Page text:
How To Teach A Perfectionist
Worried about how to teach a perfectionist? Are you homeschooling a perfectionist this school year? Do you have to help a perfectionist with homework? Teaching a perfectionist can be one of the most frustrating things you will ever take on. In fact, I used to wonder if I would ever learn how to help my kid overcome being a perfectionist! I have shared some tips with you below to help you not only endure this adventure but thrive at it.
Helping a perfectionist learn
I have always known R was a bit of a perfectionist. She has a way she likes things and she doesn’t like to settle for less than perfect. The picture above is what school has felt like as of late for us. She has just been so frustrated! We have been working thru the fact that she is not perfect and that’s ok.
I started noticing this last year. In her math, she had a sheet of problems she had to do every day to practice. She would get VERY upset. The very appearance of the page would put her in tears. She would tell me she couldn’t do it. She was convinced she would get it wrong. The funny thing is, every time she did it she would answer every single problem right.
This year the same page surfaced again except now there is a timer attached. She has 1 minute to do as much as she can and then she finishes the rest later. This has made it very clear to me how obsessed with perfect she really is. Because I now know what the problem is, and no it’s not that sheet, I can work with her on it.
We have worked hard on this and I am not going to lie, we are still working. However, I know how stressful it can be to teach a perfectionist so I figured I would share some tips to help you teach a perfectionist.
Being a perfectionist is hard. Your child is setting themselves up to fail every time because they set the bar too high. Encourage them. Tell your child he or she is smart. R does not believe this. While we are working on it she genuinely believes she is not smart because she is not perfect. Helping a child to know that even they aren’t perfect, they are valuable will help a lot! Let your child know MANY times during school that they are smart and they are loved.
**Important thing to ask, “You won’t always be perfect. What was one success instead?”
Don’t try 20 approaches in a week. Pick one thing and stick with it. Every day for the last week we have started our Math Drill by saying, “R, are you perfect?” “No mom.” “Do you have to be perfect?” “No Mom.” “What do I want from you?” “My best work”
I will go on to tell her that as long as she is giving me her best work she will do well.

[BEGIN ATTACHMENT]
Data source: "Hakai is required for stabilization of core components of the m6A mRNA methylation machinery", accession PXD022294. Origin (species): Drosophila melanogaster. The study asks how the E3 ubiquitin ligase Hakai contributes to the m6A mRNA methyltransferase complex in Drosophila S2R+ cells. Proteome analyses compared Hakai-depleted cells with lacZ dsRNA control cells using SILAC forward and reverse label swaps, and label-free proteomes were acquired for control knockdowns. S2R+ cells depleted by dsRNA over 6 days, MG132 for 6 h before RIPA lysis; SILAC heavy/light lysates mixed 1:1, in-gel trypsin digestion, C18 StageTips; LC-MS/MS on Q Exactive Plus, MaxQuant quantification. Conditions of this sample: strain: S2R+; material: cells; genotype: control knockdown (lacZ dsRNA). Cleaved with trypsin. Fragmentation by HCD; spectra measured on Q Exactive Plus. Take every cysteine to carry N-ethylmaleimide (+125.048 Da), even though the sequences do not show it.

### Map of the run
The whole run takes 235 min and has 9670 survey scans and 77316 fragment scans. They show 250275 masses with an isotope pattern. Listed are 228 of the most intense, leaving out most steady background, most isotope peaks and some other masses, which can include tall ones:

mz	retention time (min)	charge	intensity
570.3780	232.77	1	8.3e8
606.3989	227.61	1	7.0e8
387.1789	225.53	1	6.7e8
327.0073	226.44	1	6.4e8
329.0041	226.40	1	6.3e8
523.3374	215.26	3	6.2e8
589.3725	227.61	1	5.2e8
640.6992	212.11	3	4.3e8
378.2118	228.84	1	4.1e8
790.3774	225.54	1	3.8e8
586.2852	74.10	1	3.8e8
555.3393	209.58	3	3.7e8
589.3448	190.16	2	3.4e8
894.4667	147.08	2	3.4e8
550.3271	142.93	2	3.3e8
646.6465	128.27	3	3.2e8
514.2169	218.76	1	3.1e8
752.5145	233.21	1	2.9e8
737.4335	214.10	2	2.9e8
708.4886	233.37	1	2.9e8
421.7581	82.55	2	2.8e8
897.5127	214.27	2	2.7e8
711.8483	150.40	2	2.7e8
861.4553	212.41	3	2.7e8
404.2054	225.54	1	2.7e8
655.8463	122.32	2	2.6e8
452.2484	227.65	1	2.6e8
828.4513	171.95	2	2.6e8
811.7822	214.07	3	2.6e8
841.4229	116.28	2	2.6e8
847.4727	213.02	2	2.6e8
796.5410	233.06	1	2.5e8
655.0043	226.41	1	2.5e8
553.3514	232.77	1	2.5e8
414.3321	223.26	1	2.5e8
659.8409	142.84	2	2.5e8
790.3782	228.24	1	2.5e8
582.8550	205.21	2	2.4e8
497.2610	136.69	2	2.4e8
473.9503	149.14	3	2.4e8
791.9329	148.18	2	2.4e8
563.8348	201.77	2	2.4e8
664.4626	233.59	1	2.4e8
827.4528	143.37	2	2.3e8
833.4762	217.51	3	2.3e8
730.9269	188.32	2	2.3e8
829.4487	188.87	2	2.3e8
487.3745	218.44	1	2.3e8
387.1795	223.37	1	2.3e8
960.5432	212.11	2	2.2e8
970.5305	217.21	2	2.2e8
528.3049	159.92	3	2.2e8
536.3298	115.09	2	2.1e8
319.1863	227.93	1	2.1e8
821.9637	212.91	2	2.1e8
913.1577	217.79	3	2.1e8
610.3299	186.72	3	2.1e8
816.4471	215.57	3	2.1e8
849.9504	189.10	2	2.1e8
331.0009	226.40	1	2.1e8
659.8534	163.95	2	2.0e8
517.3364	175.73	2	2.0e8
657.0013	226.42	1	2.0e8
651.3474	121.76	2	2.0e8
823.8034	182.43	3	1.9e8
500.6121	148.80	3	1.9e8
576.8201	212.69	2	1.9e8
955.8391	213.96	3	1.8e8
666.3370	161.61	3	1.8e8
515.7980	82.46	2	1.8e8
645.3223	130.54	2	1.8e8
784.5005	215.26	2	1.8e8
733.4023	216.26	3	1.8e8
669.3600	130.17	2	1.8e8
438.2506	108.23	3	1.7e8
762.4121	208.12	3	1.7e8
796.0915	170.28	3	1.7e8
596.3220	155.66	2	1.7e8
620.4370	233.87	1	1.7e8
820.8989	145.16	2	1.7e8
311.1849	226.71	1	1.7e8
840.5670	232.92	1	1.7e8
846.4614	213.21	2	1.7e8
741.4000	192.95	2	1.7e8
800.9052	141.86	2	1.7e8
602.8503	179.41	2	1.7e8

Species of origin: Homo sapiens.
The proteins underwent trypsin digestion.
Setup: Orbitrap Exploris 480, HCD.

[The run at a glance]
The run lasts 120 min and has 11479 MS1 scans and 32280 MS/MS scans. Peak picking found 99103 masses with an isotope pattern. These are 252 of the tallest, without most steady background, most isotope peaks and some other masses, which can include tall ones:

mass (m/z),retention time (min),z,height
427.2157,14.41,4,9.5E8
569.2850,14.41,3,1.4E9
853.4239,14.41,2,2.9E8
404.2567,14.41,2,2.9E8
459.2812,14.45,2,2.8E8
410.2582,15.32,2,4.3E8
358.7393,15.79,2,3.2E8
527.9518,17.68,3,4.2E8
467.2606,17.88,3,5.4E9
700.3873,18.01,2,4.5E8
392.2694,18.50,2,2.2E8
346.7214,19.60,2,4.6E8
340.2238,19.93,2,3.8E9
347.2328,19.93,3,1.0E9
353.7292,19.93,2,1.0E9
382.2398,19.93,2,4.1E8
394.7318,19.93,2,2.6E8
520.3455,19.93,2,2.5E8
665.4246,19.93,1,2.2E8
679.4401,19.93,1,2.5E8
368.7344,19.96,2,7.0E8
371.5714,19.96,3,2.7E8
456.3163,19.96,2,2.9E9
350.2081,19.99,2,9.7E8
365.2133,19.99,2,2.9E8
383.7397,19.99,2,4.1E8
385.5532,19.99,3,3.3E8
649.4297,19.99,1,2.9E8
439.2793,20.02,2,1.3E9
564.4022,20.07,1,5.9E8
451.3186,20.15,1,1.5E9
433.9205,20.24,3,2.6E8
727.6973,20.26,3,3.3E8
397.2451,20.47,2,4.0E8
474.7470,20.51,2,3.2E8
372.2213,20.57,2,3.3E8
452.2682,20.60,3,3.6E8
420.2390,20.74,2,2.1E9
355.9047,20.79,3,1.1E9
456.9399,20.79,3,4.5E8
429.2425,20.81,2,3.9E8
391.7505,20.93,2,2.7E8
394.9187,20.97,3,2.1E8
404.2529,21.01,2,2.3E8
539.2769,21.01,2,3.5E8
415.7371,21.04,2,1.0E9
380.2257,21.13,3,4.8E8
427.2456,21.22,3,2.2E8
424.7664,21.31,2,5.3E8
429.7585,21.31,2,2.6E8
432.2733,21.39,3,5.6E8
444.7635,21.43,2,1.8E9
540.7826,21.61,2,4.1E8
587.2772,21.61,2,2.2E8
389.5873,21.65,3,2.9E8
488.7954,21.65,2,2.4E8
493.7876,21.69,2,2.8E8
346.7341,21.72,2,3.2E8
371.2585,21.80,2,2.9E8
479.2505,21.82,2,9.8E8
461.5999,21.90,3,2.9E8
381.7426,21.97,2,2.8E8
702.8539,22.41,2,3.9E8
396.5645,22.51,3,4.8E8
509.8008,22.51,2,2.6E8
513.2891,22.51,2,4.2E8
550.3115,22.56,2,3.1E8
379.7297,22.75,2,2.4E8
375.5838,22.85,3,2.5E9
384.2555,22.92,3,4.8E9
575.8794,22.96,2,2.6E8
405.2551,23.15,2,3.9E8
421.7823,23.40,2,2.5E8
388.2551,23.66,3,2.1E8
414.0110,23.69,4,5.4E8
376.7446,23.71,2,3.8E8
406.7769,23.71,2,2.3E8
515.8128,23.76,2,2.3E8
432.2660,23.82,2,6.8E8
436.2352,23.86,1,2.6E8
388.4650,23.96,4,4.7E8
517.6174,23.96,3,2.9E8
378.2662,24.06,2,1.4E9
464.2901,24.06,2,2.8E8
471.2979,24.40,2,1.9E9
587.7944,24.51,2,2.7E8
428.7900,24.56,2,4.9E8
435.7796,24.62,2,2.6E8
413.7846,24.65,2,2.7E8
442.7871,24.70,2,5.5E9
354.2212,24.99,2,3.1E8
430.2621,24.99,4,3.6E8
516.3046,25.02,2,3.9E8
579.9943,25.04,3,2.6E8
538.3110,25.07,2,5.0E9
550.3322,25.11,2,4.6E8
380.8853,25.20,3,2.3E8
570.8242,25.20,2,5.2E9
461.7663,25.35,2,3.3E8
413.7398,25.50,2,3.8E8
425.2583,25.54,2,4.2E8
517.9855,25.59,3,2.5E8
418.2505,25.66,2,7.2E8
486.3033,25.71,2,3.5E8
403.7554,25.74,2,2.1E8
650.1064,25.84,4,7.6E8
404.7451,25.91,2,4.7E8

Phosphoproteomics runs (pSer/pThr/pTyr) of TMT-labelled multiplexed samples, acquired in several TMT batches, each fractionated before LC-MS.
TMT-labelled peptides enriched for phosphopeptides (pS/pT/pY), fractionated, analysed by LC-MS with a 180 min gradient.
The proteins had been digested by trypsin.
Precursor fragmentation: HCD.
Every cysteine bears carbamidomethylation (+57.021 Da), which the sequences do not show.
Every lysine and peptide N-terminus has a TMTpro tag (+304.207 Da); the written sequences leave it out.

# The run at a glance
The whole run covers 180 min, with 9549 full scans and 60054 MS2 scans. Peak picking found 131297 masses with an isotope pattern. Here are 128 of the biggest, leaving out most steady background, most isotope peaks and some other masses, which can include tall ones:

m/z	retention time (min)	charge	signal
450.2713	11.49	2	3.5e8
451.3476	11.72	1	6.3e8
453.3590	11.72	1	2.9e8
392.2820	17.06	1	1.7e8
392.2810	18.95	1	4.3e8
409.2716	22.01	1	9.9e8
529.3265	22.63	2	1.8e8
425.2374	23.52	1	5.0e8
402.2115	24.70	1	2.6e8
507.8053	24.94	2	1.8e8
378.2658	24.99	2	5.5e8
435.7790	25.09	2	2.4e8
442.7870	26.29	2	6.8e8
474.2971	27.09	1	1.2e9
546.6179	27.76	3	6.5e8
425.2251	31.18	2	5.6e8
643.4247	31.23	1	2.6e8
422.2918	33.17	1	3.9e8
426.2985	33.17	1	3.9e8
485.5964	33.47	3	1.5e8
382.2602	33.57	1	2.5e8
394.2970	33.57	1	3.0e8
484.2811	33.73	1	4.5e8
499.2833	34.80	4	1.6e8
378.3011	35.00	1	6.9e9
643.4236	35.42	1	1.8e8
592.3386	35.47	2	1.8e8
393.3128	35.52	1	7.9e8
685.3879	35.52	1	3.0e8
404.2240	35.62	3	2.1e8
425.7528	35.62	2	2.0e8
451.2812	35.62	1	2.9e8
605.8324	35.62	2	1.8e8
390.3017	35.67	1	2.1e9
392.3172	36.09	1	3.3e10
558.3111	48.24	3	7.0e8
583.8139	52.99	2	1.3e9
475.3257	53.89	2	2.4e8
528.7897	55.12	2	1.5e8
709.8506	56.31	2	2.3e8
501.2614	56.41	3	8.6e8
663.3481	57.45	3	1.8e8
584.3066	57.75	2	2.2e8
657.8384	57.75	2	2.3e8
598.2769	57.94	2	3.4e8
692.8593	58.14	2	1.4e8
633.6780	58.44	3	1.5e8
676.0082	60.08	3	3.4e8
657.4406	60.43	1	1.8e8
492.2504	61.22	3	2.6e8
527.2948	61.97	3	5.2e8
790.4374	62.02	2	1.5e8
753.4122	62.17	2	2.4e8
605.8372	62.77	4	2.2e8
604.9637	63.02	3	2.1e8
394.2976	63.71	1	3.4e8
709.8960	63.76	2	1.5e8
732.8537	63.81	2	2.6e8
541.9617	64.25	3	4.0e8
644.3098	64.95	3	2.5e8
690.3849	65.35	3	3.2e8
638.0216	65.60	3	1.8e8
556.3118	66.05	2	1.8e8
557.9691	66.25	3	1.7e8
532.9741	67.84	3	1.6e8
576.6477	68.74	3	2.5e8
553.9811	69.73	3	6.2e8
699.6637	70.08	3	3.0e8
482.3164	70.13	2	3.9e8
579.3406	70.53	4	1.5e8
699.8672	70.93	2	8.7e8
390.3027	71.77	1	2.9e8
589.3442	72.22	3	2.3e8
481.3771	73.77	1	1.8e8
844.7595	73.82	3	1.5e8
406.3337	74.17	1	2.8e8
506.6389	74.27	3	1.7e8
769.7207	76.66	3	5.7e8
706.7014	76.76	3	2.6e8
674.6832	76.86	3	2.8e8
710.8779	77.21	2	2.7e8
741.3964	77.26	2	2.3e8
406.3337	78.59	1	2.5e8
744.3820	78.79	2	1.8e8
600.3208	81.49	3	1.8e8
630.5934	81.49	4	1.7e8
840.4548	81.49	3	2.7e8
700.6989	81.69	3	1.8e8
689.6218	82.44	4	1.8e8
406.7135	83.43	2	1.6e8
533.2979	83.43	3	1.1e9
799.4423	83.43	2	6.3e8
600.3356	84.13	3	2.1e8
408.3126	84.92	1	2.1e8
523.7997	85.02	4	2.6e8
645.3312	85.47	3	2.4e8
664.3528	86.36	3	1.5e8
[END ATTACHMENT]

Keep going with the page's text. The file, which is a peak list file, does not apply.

Find what will work with your child and be consistent with that conversation.
It can help to point out the realities of what will happen versus what they might fear will happen if they aren’t perfect.
Put less weight on grades
Grades are the thief of joy for perfectionists. Focusing heavily on grades can feed the need to be perfect. Grades are tools for the measurement of understanding. They are not tools to measure the intelligence or value of a person. Taking the time to reframe the importance of grades with the reality of what they are worth can be so important! It will help your perfectionist to learn to celebrate successes instead of grieving the lack of perfection.
Expect Hard Days
Your child will get frustrated. Plan on it. Talk with your child about ways to handle their frustration. This is an area we are working on. Whether it is clenching their fist or taking deep breaths help your child to learn how to process that frustration. It can help them a great deal if you can take some time to work on coping skills for the big feelings that are connected to the desire to be perfect.
Ask for their why
The need for perfection may come from a situation you aren’t aware of in their little life. It could be that there was an issue where they believed they failed, fell short, or weren’t enough. Take the time to ask questions about why they feel the need to be perfect. For some, it’s an inner need. For others, it may be that there was a traumatic experience that changes how they see themselves.
Could their perfectionism be anxiety?
Anxiety can often mask as perfectionism. If your child has anxiety they may be looking at a situation with an anxiety reaction to it instead of an academic one. Taking the time to look at the underlying mental health reasons behind perfectionism may help you to better understand. For my daughter, I had to accept that it has a lot to do with her anxiety. She needs to be in the right headspace to learn effectively.
Could it be a learning disability?
Things like dyslexia, dysgraphia, processing issues, and other learning disabilities can work against kids. They may use perfectionism as a crutch to get them through without messing up. This is a key struggle with learning disabilities and can work against a child’s ability to thrive. Taking the time to diagnose and work with learning tips for a learning disability could help to overcome perfectionism.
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Thank you so much. I have this problem with my seven year old. You are describing her 100%.